Full Control of Tweeted (and Facebooked I Guess) Links aka OpenGraph

The Trick, Said Quick

Fine tune and craft the way your shared WordPress posts appear as Twitter Cards (and in Facebook)… fully manage the Open Graph tags.

The Trick, In Intricate

The OpenGraph protocol defines how links from your site appear in social media platforms. You can use plugins to manage what content is added to your posts (as metadata, stuff you don’t see unless you view the HTML source of your pages) that can be more specific then what the platforms do on their own.

If you look up Twitter Cards you will get some information surrounded by a lot of marketing and SEO verbiage. Managing them in your site can give you more control over the image or media used, and the additional text that is shown when a link you tweet is published in twitter.

You can check any web address on your site with the Twitter Card validator… does it represent your content well?

Perhaps the easiest way is to deploy them on your WordPress site is with the JetPack plugin — it’s Publicize module will generate a basic set of Open Graph tags. It will use a Featured Image to share; if one is not present, it will use the first image in the Post. And it will grab the first few sentences for a description.

But what if you want it to use a specific image? And what if you want to customize the text, rather than rely on a first X words grab? And what if you don’t want all the bloat of a big plugin?

This is what I faced on this presentation site. I love the dog tricks photos used on these pages, but they don’t tell much when tweeted. And the first bits of text on these pages include a tweet and a heading.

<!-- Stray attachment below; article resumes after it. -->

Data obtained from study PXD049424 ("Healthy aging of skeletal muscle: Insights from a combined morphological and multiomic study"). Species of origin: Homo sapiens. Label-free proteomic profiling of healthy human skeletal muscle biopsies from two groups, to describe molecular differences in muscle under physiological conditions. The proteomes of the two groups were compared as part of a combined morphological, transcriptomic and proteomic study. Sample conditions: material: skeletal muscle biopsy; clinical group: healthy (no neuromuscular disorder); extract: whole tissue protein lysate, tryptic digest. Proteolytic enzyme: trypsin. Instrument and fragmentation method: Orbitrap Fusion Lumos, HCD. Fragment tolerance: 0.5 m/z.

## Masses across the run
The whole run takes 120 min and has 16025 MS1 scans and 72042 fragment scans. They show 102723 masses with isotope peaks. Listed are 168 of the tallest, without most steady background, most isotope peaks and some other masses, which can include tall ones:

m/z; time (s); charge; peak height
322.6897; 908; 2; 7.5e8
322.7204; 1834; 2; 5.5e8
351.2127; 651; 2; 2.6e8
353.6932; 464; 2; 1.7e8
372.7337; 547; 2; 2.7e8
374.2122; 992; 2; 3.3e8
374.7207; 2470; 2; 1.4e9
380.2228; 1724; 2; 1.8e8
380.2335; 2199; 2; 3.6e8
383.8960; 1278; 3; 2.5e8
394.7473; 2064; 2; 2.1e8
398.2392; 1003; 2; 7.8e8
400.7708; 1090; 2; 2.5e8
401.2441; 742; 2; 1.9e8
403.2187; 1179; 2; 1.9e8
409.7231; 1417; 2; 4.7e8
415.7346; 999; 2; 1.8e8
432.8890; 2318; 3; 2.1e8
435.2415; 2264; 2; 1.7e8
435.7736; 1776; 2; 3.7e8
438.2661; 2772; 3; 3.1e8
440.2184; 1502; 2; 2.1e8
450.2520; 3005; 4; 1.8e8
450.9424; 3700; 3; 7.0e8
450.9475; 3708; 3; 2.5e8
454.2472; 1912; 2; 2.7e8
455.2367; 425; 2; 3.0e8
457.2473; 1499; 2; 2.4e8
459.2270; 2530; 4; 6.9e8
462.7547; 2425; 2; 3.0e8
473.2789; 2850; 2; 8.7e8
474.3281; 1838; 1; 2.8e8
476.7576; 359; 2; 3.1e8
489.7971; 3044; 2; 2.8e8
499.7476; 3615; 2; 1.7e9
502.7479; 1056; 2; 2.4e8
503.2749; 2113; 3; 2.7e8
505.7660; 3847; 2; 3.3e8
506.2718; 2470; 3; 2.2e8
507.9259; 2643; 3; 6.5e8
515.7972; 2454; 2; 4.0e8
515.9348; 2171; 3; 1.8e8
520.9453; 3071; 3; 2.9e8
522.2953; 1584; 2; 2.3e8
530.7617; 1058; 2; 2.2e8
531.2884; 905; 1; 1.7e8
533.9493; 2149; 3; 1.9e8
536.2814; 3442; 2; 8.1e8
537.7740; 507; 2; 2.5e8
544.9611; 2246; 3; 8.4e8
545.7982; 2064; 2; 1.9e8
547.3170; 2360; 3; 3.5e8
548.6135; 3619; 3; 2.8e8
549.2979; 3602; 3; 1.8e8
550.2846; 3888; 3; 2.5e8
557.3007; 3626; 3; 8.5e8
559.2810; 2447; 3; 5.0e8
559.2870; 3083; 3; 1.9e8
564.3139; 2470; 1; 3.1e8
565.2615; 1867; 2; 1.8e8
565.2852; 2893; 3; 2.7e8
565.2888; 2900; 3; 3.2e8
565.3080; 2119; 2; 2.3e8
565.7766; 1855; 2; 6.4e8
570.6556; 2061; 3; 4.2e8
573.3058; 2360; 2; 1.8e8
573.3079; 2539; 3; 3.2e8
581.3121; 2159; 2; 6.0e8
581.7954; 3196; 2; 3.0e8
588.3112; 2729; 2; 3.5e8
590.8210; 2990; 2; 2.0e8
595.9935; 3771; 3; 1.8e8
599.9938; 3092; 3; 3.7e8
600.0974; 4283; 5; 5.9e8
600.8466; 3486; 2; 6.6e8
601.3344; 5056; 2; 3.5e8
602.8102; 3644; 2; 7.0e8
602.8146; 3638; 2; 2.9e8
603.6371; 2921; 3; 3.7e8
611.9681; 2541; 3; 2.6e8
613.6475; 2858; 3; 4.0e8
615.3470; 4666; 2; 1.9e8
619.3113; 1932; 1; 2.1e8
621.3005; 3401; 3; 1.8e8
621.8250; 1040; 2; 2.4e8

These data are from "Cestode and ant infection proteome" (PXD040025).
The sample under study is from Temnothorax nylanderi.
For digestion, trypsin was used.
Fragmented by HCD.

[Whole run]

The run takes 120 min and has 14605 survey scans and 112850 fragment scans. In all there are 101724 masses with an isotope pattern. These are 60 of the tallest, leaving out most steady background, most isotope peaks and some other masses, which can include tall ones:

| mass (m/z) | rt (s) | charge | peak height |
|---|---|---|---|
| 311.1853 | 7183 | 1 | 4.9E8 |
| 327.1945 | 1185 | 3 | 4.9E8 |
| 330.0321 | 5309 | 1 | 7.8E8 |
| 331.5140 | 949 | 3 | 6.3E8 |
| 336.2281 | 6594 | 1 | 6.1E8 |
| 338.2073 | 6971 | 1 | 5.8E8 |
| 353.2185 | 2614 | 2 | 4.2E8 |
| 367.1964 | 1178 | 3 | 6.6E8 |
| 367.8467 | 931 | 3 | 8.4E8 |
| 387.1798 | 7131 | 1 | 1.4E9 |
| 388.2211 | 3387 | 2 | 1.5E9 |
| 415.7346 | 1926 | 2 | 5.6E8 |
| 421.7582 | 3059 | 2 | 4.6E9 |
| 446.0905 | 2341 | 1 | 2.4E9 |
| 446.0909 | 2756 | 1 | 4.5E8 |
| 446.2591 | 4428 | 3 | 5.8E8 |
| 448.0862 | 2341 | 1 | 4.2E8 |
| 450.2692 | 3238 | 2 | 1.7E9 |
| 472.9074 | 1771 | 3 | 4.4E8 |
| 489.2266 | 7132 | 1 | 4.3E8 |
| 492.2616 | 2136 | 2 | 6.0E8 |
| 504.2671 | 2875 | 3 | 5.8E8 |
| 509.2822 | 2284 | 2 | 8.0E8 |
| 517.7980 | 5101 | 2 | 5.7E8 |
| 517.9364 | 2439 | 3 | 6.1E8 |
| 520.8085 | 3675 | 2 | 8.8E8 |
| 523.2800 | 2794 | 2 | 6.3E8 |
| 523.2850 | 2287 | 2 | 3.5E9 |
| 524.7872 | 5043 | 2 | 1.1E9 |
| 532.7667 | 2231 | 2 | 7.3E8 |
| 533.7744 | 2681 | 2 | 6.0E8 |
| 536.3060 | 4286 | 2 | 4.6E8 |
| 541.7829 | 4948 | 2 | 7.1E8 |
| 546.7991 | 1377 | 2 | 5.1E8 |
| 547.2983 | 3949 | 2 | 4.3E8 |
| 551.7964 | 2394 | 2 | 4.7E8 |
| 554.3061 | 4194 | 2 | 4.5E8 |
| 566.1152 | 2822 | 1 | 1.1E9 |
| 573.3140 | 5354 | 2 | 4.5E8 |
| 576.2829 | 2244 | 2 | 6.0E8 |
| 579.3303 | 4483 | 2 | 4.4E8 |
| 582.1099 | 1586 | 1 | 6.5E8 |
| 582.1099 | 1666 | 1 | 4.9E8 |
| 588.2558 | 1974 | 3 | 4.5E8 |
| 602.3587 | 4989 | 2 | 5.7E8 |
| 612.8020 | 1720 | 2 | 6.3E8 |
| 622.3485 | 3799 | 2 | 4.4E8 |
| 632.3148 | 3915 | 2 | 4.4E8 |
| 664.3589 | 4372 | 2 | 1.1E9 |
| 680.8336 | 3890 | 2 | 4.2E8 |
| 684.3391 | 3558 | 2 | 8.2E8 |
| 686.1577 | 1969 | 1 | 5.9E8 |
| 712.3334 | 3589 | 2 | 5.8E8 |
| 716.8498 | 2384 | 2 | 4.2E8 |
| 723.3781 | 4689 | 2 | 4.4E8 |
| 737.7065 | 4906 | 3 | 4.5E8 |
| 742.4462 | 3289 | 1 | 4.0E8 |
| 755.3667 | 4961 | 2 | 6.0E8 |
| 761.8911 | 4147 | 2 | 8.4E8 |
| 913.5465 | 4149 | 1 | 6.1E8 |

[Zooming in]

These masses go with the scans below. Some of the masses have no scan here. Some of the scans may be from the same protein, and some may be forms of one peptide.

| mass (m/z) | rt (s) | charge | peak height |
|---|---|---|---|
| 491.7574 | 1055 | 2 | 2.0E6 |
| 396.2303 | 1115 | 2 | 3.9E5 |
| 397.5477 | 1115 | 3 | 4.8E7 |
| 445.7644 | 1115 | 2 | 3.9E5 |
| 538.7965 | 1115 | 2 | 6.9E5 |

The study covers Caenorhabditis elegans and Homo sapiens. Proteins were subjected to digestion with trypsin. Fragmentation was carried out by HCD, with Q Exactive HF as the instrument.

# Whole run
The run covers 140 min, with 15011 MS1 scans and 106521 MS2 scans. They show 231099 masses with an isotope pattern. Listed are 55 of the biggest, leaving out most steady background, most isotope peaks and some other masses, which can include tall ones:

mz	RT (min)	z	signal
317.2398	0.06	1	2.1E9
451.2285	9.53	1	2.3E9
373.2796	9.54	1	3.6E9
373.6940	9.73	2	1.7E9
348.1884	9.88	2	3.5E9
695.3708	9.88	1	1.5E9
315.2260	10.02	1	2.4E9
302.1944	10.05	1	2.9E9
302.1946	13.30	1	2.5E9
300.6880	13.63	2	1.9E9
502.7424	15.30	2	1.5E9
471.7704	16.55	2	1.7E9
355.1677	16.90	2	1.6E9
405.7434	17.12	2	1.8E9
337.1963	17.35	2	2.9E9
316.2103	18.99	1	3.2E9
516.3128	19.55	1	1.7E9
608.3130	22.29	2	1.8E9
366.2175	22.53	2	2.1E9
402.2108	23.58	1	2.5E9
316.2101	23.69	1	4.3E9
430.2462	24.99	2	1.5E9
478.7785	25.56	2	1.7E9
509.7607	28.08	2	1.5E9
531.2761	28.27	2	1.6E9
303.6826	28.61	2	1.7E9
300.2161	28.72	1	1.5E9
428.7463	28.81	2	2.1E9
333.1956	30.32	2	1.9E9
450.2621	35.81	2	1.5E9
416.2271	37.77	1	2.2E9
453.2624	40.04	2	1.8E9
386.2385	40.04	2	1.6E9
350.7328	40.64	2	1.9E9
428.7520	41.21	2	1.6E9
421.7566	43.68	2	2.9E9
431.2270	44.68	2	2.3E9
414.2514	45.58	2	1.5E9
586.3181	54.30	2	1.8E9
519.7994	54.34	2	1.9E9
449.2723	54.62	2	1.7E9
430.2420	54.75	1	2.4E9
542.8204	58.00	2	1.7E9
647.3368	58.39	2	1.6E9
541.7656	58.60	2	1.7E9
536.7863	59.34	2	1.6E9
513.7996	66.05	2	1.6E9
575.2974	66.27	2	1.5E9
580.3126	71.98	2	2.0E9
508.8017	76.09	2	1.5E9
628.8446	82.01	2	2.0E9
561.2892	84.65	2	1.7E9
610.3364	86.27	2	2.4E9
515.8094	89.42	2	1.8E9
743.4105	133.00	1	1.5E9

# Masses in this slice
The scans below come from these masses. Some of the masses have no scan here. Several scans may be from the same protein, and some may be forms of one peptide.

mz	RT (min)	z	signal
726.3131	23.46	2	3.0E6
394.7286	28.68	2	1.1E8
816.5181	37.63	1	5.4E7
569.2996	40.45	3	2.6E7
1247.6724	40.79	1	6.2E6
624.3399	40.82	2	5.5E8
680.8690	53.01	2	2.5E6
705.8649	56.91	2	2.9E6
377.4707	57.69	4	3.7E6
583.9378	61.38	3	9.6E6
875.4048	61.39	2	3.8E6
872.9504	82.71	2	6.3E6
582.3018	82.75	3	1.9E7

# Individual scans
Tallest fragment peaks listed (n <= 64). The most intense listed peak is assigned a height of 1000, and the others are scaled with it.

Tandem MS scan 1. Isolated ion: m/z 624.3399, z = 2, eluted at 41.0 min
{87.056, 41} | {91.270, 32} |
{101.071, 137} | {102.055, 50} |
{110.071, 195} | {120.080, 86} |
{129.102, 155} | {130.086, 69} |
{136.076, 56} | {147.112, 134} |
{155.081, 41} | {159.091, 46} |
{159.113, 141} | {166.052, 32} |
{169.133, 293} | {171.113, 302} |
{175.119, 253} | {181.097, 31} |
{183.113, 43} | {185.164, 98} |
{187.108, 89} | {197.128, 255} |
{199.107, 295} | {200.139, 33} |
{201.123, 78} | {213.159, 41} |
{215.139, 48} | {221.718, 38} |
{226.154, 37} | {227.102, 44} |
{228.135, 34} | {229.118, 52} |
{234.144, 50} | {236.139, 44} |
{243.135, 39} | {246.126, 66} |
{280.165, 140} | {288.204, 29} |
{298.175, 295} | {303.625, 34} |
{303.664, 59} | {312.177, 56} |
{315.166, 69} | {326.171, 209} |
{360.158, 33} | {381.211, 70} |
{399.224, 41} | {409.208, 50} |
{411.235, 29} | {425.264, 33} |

I put to use on this site (and a few others I manage) the Open Graph for Facebook, Google+ and Twitter Card Tags plugin. Since I don’t do or care much about Facebook, I focused more on the Twitter features. But I would guess it offers good support for Facebook.

What I really like is it ads a post specific setting to each page, below the editing area (it works too in Gutenberg).

Here is an example, right in this presentation, the trick for Dynamic, Automatic Indices of Pages. With just the plugin installed, what I get is okay, but not great.

The basic card using featured image and first chunk of content

But I’d rather have a more useful image (nothing against the cute dog) and to refine the text that appears (it has a twitter URL and a bit of heading text).

Customizing the image with an uploaded version of a screenshot usd in the post, and writing the text I want to see on the twitter card

I instead have uploaded an image of the exact dimensions suggested and re-wrote the text that will appear below it, so it’s a bit more relevant when tweeted. Checking with the validator:

This card has a screenshot from the post, combined with a second one to better explain the post, plus a more concise description.

This amount of finessing may not always be needed, but you may have a future use to further customize how your WordPress content is displayed in social media. And you get more control over what you get as defaults.

You can see below how it works for this post!

Note, with some effort I was able to get JetPack to update their plugin to include the image’s alt description as metadata for the og protocol called for use of the of:image:alt metadata. I am checking the output for the plugin described here, and not seeing the image:alt in the open graph data. Time to let them know…

The Trick, Give it a Kick

Tweet back a reply with an example you tried and/or how might you use this?

Featured dog trick image by Karl Allen Lugmayer from Pixabay